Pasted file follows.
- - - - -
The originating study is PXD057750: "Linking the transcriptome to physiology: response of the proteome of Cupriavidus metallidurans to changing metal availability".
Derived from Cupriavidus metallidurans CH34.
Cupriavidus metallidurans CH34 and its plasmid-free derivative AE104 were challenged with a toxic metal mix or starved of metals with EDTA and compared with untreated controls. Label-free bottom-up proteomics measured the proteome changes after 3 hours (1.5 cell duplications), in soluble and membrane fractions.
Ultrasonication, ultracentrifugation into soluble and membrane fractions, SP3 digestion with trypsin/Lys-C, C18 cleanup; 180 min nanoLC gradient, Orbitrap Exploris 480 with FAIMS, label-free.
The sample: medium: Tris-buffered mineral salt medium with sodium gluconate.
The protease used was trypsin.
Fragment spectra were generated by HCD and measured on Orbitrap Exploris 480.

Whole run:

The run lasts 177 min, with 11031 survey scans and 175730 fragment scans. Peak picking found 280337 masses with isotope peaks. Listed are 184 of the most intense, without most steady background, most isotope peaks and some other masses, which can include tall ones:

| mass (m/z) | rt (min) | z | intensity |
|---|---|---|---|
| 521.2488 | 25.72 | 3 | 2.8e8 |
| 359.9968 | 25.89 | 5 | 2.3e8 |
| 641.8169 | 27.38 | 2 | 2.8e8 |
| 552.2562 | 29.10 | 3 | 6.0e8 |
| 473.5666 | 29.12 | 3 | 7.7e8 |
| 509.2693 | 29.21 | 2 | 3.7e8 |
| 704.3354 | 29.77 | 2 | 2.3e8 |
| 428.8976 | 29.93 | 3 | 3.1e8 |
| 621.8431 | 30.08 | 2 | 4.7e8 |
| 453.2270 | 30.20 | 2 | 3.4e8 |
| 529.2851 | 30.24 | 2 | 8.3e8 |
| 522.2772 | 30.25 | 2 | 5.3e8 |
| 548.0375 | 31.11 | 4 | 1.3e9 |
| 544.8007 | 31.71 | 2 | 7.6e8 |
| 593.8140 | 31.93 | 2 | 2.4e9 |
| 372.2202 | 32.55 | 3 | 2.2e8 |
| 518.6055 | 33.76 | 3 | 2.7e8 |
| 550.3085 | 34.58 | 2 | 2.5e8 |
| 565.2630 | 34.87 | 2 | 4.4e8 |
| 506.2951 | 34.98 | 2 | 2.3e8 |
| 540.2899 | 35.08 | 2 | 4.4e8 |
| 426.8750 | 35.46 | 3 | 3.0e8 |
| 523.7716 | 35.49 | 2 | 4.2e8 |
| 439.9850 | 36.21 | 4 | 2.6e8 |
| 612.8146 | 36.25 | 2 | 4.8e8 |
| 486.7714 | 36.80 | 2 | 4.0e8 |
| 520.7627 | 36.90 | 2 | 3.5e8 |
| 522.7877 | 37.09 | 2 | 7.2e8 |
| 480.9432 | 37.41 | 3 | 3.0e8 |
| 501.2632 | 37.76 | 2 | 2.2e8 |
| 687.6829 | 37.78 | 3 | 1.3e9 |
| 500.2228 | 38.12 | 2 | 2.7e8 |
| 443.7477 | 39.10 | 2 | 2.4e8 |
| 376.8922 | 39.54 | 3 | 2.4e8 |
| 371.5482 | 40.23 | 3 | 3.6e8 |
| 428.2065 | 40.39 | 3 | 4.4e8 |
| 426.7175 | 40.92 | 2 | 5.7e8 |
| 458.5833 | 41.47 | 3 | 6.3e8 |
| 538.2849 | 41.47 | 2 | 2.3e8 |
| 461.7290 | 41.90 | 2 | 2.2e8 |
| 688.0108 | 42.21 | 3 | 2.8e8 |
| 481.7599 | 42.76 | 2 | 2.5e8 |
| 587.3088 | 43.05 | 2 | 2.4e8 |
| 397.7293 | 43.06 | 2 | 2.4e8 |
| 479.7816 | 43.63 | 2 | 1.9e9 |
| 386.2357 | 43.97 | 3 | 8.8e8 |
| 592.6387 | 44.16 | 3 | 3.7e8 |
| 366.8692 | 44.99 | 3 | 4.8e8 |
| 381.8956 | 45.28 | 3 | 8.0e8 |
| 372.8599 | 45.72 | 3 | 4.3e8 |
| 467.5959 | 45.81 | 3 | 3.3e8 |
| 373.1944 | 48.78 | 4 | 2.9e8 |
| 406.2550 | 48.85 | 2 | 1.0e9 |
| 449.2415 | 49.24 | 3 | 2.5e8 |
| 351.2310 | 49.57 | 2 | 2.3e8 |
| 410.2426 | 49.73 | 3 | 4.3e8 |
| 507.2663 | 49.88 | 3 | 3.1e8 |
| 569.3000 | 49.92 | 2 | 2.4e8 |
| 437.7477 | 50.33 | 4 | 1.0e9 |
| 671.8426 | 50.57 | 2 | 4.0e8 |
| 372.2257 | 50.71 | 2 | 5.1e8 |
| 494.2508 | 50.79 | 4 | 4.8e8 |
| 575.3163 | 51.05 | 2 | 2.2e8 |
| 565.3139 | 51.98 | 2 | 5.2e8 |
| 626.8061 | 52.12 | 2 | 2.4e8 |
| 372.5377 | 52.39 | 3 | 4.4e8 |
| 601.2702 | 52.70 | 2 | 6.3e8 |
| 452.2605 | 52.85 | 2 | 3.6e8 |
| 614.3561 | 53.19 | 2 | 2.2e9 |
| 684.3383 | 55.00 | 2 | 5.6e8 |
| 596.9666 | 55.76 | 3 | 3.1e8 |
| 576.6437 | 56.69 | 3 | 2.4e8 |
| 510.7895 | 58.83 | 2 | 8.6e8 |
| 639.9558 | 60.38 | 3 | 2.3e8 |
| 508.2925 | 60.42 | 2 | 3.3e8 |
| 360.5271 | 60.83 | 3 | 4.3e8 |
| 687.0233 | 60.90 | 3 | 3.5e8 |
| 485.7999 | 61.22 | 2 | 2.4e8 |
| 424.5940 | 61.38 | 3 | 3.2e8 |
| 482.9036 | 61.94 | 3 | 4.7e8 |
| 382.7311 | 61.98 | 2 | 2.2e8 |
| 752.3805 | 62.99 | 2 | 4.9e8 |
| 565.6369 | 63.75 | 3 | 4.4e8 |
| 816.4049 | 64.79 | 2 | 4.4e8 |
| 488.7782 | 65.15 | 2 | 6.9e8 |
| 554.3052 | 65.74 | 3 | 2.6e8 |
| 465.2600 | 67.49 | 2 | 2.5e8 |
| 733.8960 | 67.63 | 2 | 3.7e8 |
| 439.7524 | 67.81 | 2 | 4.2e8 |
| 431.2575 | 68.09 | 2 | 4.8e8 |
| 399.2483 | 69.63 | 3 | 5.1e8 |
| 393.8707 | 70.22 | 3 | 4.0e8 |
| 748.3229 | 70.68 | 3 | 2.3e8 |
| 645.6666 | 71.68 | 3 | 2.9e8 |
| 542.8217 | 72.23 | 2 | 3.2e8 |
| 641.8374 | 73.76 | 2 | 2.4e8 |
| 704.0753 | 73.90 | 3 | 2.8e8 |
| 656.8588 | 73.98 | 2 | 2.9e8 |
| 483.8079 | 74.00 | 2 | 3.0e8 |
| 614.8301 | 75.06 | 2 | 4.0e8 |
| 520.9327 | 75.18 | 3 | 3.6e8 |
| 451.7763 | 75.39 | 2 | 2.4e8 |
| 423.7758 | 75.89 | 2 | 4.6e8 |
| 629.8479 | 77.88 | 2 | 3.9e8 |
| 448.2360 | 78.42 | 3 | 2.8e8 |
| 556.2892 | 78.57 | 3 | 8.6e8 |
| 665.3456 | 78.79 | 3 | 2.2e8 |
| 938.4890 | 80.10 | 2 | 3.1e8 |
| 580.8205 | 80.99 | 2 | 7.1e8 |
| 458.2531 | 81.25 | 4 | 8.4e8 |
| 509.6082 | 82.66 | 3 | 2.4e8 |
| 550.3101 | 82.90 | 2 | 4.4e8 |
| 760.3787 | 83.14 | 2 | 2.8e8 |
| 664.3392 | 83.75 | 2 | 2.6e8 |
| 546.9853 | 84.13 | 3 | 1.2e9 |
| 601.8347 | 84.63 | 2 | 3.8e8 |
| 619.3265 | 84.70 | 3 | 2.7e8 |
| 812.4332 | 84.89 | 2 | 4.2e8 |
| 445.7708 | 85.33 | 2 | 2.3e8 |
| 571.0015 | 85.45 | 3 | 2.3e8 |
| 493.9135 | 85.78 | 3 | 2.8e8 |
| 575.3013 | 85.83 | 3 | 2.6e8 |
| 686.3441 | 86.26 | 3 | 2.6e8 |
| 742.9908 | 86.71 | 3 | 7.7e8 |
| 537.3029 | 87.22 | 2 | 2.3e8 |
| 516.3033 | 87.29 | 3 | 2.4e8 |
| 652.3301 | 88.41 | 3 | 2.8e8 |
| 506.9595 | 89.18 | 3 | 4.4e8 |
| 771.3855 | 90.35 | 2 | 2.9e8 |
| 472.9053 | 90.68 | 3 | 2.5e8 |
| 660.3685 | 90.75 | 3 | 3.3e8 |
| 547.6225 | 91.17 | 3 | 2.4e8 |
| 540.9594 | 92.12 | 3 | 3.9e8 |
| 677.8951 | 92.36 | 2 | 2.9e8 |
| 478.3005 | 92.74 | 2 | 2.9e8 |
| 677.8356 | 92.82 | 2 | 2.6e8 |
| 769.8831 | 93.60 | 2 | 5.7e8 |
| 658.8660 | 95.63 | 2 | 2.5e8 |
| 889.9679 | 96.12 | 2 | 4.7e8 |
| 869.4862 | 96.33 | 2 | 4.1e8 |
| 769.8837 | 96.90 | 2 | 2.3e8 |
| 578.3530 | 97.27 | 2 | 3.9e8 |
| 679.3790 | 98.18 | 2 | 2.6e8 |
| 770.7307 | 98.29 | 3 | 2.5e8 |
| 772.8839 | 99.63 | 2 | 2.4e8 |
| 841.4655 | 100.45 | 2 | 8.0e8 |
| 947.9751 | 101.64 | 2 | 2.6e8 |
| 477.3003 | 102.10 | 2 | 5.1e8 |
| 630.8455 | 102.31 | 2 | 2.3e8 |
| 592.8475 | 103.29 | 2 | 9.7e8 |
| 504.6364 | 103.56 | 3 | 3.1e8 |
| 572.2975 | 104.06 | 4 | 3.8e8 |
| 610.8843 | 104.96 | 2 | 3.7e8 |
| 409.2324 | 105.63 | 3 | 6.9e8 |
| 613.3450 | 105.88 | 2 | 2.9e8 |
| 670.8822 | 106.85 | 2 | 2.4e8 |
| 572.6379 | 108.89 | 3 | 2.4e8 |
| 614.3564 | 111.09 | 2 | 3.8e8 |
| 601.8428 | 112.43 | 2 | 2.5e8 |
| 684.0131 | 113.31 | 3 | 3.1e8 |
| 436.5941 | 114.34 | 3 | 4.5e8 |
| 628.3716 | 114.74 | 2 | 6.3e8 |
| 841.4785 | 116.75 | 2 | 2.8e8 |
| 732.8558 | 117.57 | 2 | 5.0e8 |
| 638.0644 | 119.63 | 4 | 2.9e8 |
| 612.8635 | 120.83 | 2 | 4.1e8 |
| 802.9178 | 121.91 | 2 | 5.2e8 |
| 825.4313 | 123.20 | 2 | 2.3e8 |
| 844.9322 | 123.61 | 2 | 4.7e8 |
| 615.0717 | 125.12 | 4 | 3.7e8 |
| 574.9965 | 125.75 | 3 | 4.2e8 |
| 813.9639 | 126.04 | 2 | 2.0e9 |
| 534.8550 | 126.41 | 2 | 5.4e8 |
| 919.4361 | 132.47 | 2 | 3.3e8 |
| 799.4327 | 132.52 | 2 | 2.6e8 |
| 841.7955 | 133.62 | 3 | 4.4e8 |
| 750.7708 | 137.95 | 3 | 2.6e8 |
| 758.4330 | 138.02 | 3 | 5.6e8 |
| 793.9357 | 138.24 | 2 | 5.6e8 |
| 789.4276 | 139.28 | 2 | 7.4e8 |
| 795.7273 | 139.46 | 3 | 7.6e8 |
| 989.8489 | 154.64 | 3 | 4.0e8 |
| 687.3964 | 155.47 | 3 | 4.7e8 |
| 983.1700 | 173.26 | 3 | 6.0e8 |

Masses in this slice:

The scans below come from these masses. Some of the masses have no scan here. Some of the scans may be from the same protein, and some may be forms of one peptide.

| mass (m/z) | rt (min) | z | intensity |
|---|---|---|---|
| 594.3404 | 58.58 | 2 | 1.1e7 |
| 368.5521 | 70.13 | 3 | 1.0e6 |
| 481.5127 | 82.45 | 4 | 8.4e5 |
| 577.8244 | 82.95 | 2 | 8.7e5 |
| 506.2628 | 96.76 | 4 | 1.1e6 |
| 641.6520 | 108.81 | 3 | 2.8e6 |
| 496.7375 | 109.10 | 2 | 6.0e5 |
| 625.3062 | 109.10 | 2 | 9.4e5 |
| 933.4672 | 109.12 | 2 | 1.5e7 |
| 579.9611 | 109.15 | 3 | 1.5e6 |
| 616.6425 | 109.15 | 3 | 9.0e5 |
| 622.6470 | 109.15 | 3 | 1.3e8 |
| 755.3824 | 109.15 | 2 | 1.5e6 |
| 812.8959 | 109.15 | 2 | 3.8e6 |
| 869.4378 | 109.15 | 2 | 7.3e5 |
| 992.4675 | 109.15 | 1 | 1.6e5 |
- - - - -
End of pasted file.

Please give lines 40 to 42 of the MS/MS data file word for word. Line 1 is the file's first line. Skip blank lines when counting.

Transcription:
| 480.9432 | 37.41 | 3 | 3.0e8 |
| 501.2632 | 37.76 | 2 | 2.2e8 |
| 687.6829 | 37.78 | 3 | 1.3e9 |